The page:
What Reagan’s EPA Can Teach About the Rights and Democracy Dispute
It says a lot when the ongoing controversy at the “arm’s length” federal human rights agency Rights and Democracy has worn down a tough and persistent journalist like Paul Wells. But in reading Wells’ last missive on point, that is essentially what he implies: No matter how much reporting and fact-checking he does, all the government appointed Board members offer is misinformation and obscurity, rather than the transparency and accountability that they claim as their mantle. All they need to do is “outlast” him. And if Wells decides, as his article implies, to end, or significantly scale back, his focus on Rights and Democracy, the Board (and the Federal Government) is on its way to outlasting its most vigilant and important critic. But that just puts more responsibility on other journalists and bloggers to maintain the focus. Wells has done his part, it’s now time for others to continue to shine that disinfecting light.
Part of that responsibility is asking: why? Why has Rights and Democracy, up until this year a federal agency that quietly went about its work, found itself at the middle of such intense media scrutiny and public airing of dirty linen (and, possibly, dirty politics)? Of course certain extraordinary events like the untimely death of the agency’s former president, or the criminal break in, explain some of the media attention; but I am interested in exploring the broader politics and public policies, if any, that led us to the internal disputes and divisions in the beginning.
Some have suggested this is about Middle East politics. About the Harper Government taking a decidedly different approach to the region than past Liberal, even Conservative, Federal Governments. That seems to be what Wells implies in several of this article, and what both James Travers, and my colleague Corwin, see in the machinations of the current Rights and Democracy controversy.
And given that Harper has often calibrated foreign policy around domestic partisan politics, there is no doubt something to this angle of view. But I think this is only part of the story; and, in fact, the answer though just as ideological, is something much more simple and more consistent with this Government’s approach to foreign policy in other areas: it just doesn’t believe in agencies like Rights and Democracy conducting foreign policy, and so it took steps not to manipulate it, but simply to grind its work to a halt. Its Board appointments were not so much an attempted ideological coup d’etat than a big, obtuse, monkey wrench thrown into the gears of an agency it preferred did not exist.
One of the first acts of newly inaugurated President Ronald Reagan in 1980, was to decide who he would appoint as head of the Environmental Protection Agency. Reagan had long believed that the EPA was an over-reaching over-regulating federal agency. In fact, he specifically campaigned on a platform of deregulation, and singled out the EPA and its environmental regulations as a specific target.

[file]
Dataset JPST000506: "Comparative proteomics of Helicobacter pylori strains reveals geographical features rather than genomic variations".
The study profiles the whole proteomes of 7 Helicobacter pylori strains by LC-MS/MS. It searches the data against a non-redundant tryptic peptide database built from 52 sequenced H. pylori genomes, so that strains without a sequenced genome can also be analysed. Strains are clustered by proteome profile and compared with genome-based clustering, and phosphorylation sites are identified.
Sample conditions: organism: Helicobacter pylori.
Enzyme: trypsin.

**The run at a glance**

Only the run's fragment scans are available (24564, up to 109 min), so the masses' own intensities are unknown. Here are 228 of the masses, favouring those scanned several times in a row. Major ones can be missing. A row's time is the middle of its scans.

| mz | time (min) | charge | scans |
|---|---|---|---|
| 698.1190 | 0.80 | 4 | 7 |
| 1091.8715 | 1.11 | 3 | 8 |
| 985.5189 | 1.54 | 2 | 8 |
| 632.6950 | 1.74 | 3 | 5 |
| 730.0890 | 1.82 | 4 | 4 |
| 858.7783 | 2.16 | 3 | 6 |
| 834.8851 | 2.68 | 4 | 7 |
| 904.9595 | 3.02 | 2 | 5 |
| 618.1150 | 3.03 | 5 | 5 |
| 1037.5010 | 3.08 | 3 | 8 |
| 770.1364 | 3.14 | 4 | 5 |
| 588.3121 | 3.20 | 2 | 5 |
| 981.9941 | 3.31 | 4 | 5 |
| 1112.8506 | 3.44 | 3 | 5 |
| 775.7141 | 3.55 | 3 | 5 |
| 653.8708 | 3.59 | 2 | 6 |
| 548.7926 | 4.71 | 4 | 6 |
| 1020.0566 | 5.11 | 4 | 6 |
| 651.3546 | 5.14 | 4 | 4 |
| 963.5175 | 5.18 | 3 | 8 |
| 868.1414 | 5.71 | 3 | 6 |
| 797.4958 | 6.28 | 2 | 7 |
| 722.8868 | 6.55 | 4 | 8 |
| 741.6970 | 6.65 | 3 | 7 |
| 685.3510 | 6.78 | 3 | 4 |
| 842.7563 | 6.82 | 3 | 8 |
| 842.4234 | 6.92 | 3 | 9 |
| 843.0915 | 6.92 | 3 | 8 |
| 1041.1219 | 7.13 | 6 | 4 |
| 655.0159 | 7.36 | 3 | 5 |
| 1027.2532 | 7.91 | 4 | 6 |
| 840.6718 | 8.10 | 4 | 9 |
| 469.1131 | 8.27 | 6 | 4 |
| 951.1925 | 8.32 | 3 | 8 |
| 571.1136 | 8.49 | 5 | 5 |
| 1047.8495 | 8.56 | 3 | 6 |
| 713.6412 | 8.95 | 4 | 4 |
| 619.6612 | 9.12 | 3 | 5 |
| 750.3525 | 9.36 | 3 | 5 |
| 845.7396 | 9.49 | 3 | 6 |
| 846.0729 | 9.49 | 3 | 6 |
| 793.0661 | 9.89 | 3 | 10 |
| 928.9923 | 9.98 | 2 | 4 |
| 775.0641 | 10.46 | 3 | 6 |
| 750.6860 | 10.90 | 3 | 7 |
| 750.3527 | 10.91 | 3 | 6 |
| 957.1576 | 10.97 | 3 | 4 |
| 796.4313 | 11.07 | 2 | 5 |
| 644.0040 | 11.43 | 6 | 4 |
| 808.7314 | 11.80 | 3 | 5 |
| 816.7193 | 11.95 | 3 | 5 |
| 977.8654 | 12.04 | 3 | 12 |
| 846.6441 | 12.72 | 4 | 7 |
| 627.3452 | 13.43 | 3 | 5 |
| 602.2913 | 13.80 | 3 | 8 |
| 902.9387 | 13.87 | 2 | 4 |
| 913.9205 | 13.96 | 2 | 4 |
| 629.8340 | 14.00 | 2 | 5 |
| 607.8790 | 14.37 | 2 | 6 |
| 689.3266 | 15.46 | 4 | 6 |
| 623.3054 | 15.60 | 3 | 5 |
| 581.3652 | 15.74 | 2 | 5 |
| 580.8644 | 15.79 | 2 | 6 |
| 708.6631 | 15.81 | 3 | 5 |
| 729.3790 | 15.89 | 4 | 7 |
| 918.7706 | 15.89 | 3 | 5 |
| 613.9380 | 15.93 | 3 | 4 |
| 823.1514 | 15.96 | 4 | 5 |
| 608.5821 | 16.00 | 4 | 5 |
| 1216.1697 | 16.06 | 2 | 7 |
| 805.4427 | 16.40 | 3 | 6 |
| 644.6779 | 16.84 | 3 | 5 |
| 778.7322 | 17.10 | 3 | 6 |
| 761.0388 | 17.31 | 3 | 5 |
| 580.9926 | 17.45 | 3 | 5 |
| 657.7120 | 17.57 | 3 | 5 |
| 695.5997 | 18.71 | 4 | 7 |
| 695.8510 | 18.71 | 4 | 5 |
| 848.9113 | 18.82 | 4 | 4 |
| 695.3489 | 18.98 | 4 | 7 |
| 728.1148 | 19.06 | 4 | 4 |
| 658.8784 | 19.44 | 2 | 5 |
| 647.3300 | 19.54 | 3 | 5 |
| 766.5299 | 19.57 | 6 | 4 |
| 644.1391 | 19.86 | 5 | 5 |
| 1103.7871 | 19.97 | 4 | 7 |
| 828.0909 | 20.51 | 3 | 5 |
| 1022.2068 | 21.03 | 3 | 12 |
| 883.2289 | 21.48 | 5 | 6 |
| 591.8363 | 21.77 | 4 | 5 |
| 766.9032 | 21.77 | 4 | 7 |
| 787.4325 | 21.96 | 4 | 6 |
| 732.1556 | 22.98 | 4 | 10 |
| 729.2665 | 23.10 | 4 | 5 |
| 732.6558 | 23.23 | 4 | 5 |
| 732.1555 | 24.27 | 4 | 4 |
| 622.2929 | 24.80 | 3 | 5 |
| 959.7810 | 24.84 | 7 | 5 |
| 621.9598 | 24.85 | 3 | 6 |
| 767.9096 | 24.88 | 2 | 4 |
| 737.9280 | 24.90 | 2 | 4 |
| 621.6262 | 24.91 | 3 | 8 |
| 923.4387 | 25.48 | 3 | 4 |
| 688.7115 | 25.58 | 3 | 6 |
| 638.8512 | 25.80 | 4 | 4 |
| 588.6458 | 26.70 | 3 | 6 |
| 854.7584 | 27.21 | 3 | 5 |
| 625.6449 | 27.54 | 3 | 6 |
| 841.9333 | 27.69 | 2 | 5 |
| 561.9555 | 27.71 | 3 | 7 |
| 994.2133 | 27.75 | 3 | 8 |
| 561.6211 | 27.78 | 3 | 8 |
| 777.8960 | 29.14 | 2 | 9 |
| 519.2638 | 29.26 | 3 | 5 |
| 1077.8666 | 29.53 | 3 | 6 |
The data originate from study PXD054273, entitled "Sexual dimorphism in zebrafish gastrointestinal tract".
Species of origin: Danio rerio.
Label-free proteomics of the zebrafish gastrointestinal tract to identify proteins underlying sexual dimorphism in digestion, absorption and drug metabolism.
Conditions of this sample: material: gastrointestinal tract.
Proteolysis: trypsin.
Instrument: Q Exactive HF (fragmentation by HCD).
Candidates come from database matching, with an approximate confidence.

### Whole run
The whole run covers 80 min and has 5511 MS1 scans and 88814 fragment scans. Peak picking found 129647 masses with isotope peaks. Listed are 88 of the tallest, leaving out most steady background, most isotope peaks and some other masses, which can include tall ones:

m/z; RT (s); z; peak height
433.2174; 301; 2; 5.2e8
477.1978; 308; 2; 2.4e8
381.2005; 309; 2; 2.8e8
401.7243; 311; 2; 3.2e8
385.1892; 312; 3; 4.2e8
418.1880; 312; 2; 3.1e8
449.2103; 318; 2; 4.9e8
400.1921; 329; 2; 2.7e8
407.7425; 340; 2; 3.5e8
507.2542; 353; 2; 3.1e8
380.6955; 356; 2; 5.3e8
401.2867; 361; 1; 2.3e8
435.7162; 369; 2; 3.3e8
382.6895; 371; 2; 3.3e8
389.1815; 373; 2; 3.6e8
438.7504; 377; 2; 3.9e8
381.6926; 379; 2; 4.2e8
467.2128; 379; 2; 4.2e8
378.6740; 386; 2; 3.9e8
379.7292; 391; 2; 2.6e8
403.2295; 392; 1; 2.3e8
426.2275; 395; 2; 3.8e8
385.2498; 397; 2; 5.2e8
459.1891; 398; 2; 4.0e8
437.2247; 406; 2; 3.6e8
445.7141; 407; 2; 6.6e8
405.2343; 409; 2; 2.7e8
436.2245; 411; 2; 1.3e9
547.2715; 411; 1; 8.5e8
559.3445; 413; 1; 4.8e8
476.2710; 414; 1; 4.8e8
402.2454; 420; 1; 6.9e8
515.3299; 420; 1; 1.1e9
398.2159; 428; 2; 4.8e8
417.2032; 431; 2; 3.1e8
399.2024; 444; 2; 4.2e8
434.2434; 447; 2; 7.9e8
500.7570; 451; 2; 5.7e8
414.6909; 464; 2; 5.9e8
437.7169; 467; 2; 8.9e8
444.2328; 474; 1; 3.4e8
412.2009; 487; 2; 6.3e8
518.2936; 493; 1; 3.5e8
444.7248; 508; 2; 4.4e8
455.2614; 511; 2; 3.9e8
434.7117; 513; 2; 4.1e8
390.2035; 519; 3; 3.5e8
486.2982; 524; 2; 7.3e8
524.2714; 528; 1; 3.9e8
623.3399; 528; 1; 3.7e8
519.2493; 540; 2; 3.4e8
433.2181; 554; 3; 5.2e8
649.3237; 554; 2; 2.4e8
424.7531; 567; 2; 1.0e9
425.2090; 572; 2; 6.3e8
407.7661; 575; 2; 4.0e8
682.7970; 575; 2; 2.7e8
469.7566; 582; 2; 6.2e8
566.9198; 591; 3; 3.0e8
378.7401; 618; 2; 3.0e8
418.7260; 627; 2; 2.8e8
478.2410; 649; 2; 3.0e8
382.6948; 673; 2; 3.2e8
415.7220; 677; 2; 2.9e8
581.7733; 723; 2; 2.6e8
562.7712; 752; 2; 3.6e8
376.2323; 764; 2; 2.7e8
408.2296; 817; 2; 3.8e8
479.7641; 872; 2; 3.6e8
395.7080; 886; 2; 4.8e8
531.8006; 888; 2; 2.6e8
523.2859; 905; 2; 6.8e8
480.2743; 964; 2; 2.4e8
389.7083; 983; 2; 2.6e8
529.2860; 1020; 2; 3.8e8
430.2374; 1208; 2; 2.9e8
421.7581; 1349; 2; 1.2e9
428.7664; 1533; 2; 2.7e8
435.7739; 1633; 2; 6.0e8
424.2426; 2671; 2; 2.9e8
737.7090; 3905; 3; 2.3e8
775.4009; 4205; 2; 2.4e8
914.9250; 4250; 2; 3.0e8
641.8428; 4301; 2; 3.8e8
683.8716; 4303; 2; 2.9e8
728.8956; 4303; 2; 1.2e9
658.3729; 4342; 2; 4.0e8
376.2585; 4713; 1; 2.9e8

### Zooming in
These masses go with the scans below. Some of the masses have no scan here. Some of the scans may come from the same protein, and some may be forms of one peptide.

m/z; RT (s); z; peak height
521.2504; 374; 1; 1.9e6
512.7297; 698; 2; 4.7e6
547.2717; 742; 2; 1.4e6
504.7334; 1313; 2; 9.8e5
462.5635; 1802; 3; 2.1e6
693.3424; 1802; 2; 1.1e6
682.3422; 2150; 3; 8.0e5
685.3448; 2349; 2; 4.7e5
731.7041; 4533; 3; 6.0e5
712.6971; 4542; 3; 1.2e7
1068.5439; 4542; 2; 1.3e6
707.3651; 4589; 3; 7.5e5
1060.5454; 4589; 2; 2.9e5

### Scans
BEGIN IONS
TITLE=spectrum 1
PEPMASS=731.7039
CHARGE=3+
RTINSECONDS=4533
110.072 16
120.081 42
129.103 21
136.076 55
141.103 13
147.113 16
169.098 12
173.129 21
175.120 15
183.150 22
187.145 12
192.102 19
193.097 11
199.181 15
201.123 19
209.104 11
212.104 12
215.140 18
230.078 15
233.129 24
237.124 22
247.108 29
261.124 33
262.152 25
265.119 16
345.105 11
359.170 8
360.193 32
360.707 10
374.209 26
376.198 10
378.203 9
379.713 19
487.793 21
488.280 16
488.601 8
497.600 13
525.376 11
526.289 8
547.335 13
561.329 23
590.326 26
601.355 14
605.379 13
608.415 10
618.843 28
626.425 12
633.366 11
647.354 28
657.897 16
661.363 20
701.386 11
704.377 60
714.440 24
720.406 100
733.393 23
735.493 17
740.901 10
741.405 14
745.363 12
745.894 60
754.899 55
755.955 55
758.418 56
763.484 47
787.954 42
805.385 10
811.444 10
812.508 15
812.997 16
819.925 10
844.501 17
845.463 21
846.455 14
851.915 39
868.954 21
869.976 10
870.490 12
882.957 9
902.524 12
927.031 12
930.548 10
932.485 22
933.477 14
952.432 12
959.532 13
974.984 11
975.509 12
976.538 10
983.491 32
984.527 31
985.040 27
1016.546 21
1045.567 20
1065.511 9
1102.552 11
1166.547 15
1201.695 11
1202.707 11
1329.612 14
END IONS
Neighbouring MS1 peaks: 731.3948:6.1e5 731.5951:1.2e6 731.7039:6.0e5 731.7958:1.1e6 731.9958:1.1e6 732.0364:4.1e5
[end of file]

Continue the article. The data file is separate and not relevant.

But Reagan was a smart politician. While he had rallied public sentiment against the agency, there was no appetite for it to be completely shut down. That would require legislation, and a long hard fight in Congress that would expend precious political capital. No, legislating the EPA out of existence would not do. So, instead of taking steps to eliminate the agency, Reagan did the next best thing: to render the EPA unable to carry out its mandate. Reagan broke with tradition and appointed an EPA director that was openly hostile to the agency itself, Anne Gorsuch Burford. Burford shared Reagan’s philosophy that government needed to be cut down to size, and the EPA was part of that red tape and governmental over-reaching. She cut the agency’s budget. Spoke out against its missions, and significantly reduced the EPA’s enforcement actions. Under her (non) leadership, the EPA ground to a halt, embattled, internally divided, and unable to carry out its important work. Reagan achieved through executive appointment what he could not do by law.
This, arguably, was the real aim of the Harper Government with its appointments at Rights and Democracy. Though politics is central to the equation, the end game was not a change in Middle East politics, but simply to render ineffectual a federal agency that the Government would rather live without. Like the EPA under Reagan, Rights and Democracy is embattled, internally divided, and unable to carry out its mandate or operations. Through executive discretion, the Government likewise achieved what it could not do by legislating in a minority Parliament.
Harper, as Doug Saunders has illustrated and I suggested, has shown little interest in a broader internationalist or human security based foreign policy. And this “theory” of the dispute at the federal agency is entirely consistent with these politics and public policy approach. The result? Yes, clever politics win. But Rights and Democracy also suffer. And I don’t mean the agency.